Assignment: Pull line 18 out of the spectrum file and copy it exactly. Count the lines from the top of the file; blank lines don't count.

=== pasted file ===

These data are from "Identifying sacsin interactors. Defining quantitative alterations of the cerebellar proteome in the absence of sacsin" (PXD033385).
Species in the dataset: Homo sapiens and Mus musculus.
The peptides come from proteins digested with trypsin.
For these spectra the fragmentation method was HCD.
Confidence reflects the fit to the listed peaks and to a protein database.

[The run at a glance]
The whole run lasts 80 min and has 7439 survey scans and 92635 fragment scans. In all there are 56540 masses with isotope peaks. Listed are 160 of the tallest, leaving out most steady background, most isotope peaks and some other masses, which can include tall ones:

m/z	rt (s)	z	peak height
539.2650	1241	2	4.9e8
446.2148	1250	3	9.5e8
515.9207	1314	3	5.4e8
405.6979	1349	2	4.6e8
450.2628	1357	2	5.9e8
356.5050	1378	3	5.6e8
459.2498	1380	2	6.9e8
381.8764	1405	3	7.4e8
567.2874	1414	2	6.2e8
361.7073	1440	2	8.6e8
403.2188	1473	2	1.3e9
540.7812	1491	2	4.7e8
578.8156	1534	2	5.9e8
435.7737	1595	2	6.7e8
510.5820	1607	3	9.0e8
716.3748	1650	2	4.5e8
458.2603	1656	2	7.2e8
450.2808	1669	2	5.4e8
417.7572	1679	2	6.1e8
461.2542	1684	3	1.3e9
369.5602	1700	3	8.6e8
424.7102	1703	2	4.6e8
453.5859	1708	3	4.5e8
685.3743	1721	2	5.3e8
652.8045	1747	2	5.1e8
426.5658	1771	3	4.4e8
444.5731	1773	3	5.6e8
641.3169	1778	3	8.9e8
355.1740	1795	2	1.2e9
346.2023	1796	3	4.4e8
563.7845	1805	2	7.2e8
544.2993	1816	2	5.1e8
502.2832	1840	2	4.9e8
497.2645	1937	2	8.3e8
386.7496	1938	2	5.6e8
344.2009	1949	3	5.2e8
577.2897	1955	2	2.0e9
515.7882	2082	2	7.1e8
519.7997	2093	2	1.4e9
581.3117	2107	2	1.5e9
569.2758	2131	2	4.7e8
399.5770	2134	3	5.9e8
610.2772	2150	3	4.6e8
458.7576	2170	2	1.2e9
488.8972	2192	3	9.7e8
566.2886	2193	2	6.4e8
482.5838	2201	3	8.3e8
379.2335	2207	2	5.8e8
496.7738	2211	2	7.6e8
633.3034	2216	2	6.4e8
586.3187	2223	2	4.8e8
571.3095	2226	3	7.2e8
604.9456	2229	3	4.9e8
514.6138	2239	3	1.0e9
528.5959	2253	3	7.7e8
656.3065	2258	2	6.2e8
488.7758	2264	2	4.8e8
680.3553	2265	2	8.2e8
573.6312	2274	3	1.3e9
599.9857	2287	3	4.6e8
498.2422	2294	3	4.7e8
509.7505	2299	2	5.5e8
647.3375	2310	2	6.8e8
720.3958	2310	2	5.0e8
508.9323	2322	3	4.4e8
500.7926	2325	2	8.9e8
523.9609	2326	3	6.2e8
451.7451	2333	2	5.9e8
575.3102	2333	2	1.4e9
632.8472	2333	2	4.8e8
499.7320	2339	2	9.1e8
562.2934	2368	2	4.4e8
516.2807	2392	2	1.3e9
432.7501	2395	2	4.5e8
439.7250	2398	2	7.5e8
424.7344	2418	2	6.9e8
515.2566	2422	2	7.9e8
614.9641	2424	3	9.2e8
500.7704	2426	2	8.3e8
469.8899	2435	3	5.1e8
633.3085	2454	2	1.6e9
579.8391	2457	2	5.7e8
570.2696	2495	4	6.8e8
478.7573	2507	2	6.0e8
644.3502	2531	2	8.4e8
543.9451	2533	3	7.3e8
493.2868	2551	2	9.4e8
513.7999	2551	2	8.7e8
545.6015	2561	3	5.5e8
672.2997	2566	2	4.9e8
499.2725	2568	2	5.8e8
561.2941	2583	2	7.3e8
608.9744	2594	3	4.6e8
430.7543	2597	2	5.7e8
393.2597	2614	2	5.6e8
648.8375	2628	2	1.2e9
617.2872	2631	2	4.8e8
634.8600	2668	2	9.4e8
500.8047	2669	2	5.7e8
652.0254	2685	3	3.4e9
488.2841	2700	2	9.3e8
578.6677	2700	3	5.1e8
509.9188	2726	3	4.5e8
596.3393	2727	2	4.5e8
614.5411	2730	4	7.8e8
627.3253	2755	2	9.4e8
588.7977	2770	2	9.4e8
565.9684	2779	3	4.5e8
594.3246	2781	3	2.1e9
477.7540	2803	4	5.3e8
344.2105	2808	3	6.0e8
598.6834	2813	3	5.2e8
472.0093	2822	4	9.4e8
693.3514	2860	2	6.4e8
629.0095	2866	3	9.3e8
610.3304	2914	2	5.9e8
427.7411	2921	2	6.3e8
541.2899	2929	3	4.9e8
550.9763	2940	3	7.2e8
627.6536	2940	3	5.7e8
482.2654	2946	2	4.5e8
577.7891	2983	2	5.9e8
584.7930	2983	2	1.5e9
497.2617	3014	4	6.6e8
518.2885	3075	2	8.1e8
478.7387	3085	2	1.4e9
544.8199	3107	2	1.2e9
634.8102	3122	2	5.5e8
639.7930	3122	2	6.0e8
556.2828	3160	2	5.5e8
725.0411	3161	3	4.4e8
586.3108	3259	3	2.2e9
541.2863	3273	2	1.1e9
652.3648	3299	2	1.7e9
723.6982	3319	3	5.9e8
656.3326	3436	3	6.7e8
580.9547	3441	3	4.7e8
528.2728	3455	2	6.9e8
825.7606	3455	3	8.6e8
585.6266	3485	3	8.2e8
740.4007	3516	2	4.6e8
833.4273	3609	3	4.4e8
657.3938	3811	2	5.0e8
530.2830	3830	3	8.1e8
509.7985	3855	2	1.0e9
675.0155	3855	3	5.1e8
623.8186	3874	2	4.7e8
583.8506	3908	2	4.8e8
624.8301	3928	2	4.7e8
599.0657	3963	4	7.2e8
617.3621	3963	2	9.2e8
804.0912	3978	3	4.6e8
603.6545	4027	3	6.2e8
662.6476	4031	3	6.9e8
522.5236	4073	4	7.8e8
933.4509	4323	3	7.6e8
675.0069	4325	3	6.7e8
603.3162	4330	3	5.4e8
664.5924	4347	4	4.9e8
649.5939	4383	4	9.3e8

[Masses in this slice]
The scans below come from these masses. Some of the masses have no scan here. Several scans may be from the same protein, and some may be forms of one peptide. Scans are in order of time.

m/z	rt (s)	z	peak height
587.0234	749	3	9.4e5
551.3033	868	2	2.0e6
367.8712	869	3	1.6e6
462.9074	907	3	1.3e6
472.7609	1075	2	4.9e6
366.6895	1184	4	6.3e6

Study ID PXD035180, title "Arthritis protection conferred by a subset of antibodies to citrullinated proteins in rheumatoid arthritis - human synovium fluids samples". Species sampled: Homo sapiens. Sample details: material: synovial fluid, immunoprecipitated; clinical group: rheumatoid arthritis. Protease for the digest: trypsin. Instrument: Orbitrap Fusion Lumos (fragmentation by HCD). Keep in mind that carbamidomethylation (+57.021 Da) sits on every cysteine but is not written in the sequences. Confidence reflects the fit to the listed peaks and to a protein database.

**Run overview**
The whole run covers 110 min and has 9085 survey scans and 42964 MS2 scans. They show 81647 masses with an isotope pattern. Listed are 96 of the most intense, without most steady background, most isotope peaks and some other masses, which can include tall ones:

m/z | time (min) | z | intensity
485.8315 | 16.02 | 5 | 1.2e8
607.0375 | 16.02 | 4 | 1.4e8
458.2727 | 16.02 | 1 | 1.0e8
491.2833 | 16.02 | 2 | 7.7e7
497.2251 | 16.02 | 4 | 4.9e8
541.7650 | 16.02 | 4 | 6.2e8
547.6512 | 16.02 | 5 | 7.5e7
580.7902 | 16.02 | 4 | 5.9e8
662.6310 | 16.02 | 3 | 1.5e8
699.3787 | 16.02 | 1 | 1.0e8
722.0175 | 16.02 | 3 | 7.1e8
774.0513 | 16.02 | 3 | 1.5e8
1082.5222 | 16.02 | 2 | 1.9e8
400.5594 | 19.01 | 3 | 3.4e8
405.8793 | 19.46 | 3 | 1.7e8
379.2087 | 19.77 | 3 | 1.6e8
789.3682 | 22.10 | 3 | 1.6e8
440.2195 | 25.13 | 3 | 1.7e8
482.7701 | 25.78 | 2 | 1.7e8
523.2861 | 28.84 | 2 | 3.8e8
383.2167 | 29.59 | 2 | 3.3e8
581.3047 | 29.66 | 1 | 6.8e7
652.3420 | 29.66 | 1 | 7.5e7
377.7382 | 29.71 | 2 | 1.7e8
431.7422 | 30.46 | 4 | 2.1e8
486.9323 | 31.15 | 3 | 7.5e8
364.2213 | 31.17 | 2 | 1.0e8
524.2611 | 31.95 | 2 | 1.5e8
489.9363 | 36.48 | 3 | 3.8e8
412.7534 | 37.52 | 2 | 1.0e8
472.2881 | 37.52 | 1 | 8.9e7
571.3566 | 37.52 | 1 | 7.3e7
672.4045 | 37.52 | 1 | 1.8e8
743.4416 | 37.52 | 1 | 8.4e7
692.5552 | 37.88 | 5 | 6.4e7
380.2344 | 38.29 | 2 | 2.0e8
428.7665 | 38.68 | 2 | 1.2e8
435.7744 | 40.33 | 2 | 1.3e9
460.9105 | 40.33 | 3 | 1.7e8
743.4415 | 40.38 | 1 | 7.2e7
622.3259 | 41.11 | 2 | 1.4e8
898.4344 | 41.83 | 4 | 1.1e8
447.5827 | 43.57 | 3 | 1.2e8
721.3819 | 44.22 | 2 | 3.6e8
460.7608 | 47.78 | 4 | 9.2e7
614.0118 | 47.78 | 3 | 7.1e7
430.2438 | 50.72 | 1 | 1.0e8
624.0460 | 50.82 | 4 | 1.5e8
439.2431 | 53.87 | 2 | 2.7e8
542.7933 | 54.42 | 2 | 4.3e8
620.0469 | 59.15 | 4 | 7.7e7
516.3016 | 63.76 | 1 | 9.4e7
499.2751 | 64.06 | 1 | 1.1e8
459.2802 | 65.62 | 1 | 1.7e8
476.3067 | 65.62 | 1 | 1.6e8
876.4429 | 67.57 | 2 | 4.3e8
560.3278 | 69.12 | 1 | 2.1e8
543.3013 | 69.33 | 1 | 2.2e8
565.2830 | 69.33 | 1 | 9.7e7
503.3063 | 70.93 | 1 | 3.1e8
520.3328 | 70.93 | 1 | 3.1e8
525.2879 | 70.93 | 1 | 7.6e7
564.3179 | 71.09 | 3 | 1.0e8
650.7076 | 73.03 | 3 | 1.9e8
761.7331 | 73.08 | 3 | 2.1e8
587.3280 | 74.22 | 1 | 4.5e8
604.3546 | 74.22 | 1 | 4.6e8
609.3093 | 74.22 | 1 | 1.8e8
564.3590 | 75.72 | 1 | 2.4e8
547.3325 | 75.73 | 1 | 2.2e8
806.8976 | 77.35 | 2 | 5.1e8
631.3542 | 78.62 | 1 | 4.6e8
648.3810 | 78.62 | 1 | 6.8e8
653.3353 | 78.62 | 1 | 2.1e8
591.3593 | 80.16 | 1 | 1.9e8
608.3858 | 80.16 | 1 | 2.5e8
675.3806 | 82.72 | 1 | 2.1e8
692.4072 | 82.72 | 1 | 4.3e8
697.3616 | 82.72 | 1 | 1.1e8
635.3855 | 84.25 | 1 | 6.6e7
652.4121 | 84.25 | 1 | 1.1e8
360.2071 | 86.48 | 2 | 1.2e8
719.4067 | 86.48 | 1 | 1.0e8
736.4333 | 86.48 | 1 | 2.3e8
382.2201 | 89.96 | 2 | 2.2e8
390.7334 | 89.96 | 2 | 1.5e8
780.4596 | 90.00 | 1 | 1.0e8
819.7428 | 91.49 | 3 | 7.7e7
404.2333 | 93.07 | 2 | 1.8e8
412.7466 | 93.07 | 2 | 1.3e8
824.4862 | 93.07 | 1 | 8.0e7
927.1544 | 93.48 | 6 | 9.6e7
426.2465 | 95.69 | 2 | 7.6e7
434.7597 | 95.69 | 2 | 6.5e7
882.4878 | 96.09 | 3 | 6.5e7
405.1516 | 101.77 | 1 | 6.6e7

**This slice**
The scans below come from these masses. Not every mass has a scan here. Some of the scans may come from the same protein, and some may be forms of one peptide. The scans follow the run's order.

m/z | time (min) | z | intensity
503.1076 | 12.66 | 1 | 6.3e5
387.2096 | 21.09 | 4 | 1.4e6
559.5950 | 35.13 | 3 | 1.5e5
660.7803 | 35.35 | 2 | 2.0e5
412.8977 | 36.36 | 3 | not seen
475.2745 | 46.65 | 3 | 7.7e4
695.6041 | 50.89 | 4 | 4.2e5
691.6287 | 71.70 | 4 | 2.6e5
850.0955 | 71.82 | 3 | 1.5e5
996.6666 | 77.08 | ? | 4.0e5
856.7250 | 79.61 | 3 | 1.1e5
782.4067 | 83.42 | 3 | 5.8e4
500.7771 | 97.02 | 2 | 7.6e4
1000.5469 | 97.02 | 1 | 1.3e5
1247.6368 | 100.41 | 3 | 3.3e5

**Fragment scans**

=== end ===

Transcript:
361.7073	1440	2	8.6e8